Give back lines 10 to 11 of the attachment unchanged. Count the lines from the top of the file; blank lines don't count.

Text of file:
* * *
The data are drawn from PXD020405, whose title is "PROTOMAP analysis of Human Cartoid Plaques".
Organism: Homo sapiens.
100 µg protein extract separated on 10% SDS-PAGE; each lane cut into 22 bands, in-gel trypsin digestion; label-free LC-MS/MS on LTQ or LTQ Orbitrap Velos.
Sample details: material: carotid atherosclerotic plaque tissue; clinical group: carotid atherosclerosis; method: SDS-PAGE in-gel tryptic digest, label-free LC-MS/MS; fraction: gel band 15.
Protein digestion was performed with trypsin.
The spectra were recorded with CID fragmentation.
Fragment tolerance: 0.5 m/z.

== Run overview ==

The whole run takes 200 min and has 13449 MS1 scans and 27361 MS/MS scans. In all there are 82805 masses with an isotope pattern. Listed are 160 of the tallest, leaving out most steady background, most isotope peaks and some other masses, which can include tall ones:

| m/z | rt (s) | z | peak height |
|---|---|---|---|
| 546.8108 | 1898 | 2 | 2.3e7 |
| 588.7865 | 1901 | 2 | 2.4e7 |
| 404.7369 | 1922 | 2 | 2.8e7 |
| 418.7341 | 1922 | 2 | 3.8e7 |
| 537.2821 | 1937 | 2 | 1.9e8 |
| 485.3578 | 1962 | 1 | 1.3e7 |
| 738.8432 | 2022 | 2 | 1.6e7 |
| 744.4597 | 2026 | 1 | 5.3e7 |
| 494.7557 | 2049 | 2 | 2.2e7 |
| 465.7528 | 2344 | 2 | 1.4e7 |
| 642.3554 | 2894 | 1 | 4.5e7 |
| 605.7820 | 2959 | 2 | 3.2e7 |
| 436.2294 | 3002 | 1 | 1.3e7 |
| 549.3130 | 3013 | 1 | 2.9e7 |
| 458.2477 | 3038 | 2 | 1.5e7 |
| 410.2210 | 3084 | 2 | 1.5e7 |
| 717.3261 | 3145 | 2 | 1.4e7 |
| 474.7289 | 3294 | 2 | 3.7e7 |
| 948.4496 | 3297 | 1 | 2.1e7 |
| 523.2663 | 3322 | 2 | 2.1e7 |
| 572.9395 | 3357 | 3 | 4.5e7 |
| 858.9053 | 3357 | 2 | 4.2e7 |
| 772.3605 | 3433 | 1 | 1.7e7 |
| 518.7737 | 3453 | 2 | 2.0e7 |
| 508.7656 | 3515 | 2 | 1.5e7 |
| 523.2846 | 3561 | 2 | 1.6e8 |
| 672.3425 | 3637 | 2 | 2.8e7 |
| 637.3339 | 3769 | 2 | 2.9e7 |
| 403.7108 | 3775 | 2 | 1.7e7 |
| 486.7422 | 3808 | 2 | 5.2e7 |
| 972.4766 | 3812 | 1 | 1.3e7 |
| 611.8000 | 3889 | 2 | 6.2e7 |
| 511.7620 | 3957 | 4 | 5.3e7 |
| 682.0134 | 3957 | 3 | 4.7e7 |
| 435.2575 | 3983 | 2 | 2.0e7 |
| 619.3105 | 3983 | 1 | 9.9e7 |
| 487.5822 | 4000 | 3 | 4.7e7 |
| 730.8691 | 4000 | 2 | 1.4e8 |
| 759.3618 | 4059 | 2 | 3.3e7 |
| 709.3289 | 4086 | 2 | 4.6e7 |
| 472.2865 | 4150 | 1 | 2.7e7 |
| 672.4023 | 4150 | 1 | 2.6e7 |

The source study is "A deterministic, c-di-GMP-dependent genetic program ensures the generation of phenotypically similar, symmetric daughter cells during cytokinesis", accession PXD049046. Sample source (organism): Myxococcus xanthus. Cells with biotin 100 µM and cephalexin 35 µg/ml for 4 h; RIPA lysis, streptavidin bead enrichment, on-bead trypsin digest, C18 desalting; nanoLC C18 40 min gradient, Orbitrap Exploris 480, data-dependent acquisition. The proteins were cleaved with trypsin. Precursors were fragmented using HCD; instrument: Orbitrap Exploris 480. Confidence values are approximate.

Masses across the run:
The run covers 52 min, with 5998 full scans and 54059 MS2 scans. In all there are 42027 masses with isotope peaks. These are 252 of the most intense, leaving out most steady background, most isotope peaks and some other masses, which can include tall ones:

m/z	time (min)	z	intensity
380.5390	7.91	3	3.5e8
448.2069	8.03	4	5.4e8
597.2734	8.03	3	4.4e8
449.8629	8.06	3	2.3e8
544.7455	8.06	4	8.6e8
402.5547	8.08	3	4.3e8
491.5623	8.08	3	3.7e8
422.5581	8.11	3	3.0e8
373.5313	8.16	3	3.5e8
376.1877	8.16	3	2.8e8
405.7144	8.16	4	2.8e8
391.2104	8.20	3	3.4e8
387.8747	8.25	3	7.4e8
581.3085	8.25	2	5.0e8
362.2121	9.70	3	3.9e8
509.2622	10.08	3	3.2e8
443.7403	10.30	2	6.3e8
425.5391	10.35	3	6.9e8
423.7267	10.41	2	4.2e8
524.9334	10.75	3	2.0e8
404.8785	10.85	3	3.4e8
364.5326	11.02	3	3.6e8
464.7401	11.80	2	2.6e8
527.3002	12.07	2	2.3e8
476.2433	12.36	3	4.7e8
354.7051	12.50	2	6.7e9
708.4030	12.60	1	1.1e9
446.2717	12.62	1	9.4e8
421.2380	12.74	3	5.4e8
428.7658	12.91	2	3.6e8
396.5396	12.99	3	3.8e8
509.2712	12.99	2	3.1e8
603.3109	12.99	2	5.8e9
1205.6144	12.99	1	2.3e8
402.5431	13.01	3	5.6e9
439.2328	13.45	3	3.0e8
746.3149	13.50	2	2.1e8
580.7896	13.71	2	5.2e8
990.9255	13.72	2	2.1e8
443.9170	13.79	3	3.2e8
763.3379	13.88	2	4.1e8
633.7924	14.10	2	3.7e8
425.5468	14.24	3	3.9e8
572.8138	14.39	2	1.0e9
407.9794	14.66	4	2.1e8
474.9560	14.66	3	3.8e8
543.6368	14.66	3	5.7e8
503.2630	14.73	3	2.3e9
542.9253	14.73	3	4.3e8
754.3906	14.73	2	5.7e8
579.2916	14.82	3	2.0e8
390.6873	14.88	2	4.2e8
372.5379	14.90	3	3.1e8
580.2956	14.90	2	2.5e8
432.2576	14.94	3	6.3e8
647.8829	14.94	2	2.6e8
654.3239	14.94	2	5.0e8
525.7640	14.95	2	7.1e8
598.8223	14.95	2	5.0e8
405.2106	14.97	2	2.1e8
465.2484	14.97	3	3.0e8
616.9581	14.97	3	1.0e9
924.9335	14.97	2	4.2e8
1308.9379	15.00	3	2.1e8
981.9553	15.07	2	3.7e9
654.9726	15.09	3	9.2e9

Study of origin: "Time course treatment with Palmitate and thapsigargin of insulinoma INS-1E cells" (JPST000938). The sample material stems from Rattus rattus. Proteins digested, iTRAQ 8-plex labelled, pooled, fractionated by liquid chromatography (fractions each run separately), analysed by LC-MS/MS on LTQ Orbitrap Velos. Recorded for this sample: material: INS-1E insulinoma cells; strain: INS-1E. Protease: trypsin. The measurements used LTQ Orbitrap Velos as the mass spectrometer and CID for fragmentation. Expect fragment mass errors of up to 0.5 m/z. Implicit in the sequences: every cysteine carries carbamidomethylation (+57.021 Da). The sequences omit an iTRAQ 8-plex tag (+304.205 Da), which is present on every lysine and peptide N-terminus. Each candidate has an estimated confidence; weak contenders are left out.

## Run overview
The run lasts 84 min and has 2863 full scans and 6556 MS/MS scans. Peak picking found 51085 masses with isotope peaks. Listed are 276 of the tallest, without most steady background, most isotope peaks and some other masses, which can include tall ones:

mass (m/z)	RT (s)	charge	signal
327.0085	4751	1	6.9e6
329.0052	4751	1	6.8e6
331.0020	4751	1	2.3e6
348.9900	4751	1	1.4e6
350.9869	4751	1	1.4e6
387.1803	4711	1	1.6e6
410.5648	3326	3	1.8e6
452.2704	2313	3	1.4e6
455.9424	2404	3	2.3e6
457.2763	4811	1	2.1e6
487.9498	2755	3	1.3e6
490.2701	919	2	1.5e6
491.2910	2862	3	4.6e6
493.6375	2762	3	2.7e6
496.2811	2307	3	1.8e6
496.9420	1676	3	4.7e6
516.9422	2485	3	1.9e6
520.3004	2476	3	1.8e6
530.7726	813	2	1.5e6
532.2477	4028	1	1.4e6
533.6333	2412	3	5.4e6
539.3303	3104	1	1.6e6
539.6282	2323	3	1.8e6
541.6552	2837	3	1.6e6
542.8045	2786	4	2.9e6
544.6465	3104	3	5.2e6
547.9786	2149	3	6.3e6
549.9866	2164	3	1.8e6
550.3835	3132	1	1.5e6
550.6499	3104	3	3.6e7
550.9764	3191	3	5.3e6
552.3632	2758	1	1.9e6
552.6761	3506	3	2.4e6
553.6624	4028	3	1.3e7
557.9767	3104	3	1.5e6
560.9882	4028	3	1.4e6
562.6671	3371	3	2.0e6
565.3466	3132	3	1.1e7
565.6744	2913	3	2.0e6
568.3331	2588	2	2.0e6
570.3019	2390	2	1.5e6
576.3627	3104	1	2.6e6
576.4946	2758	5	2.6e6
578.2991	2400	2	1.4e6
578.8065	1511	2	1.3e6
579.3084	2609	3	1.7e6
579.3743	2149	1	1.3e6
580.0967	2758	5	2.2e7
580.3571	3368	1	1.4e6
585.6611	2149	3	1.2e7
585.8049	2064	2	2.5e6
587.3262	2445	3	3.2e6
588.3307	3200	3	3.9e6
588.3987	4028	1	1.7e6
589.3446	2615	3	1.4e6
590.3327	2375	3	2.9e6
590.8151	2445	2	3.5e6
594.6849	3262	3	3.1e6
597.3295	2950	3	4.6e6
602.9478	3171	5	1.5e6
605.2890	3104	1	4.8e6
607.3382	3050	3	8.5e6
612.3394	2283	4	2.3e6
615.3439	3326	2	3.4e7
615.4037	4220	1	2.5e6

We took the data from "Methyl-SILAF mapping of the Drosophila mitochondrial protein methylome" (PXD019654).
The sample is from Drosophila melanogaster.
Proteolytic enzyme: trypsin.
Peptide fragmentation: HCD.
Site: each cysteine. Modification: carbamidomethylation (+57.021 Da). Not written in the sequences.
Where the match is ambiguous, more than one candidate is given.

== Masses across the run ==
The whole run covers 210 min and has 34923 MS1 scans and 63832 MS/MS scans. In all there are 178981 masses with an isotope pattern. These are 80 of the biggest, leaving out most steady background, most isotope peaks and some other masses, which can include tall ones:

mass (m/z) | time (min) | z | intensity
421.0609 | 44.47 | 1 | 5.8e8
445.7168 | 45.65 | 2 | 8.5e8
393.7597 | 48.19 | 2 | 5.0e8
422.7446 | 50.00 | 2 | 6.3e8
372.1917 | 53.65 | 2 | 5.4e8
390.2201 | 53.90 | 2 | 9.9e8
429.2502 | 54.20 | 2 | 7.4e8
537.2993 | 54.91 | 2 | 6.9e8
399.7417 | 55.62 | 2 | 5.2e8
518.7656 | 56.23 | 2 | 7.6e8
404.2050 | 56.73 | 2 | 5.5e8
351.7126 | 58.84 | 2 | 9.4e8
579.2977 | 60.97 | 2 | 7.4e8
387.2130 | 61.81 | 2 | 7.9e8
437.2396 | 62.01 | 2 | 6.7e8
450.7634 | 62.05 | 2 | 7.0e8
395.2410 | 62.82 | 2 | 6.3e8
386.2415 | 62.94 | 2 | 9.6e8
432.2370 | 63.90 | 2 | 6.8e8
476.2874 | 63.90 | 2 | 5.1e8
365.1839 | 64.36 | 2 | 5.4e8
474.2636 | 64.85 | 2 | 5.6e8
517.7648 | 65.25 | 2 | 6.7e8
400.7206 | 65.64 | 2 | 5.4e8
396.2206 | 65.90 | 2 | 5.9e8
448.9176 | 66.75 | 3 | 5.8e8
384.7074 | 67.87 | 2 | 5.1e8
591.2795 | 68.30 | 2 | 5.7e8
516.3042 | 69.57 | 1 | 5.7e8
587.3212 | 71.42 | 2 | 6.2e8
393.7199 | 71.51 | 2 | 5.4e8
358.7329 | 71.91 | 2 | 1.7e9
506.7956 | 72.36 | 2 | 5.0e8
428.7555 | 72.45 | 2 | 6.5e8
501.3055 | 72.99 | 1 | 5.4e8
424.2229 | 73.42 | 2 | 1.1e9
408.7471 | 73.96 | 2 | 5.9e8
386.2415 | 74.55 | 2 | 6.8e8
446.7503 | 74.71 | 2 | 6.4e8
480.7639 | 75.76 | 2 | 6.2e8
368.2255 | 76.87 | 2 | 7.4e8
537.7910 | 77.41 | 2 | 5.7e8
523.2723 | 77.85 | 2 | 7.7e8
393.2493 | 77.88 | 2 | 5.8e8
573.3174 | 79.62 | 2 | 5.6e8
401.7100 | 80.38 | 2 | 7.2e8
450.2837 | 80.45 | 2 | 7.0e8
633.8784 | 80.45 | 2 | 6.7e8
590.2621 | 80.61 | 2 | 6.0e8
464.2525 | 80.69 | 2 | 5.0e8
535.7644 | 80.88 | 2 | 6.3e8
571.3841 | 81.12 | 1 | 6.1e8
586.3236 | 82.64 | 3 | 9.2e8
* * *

| m/z | rt (s) | z | peak height |
|---|---|---|---|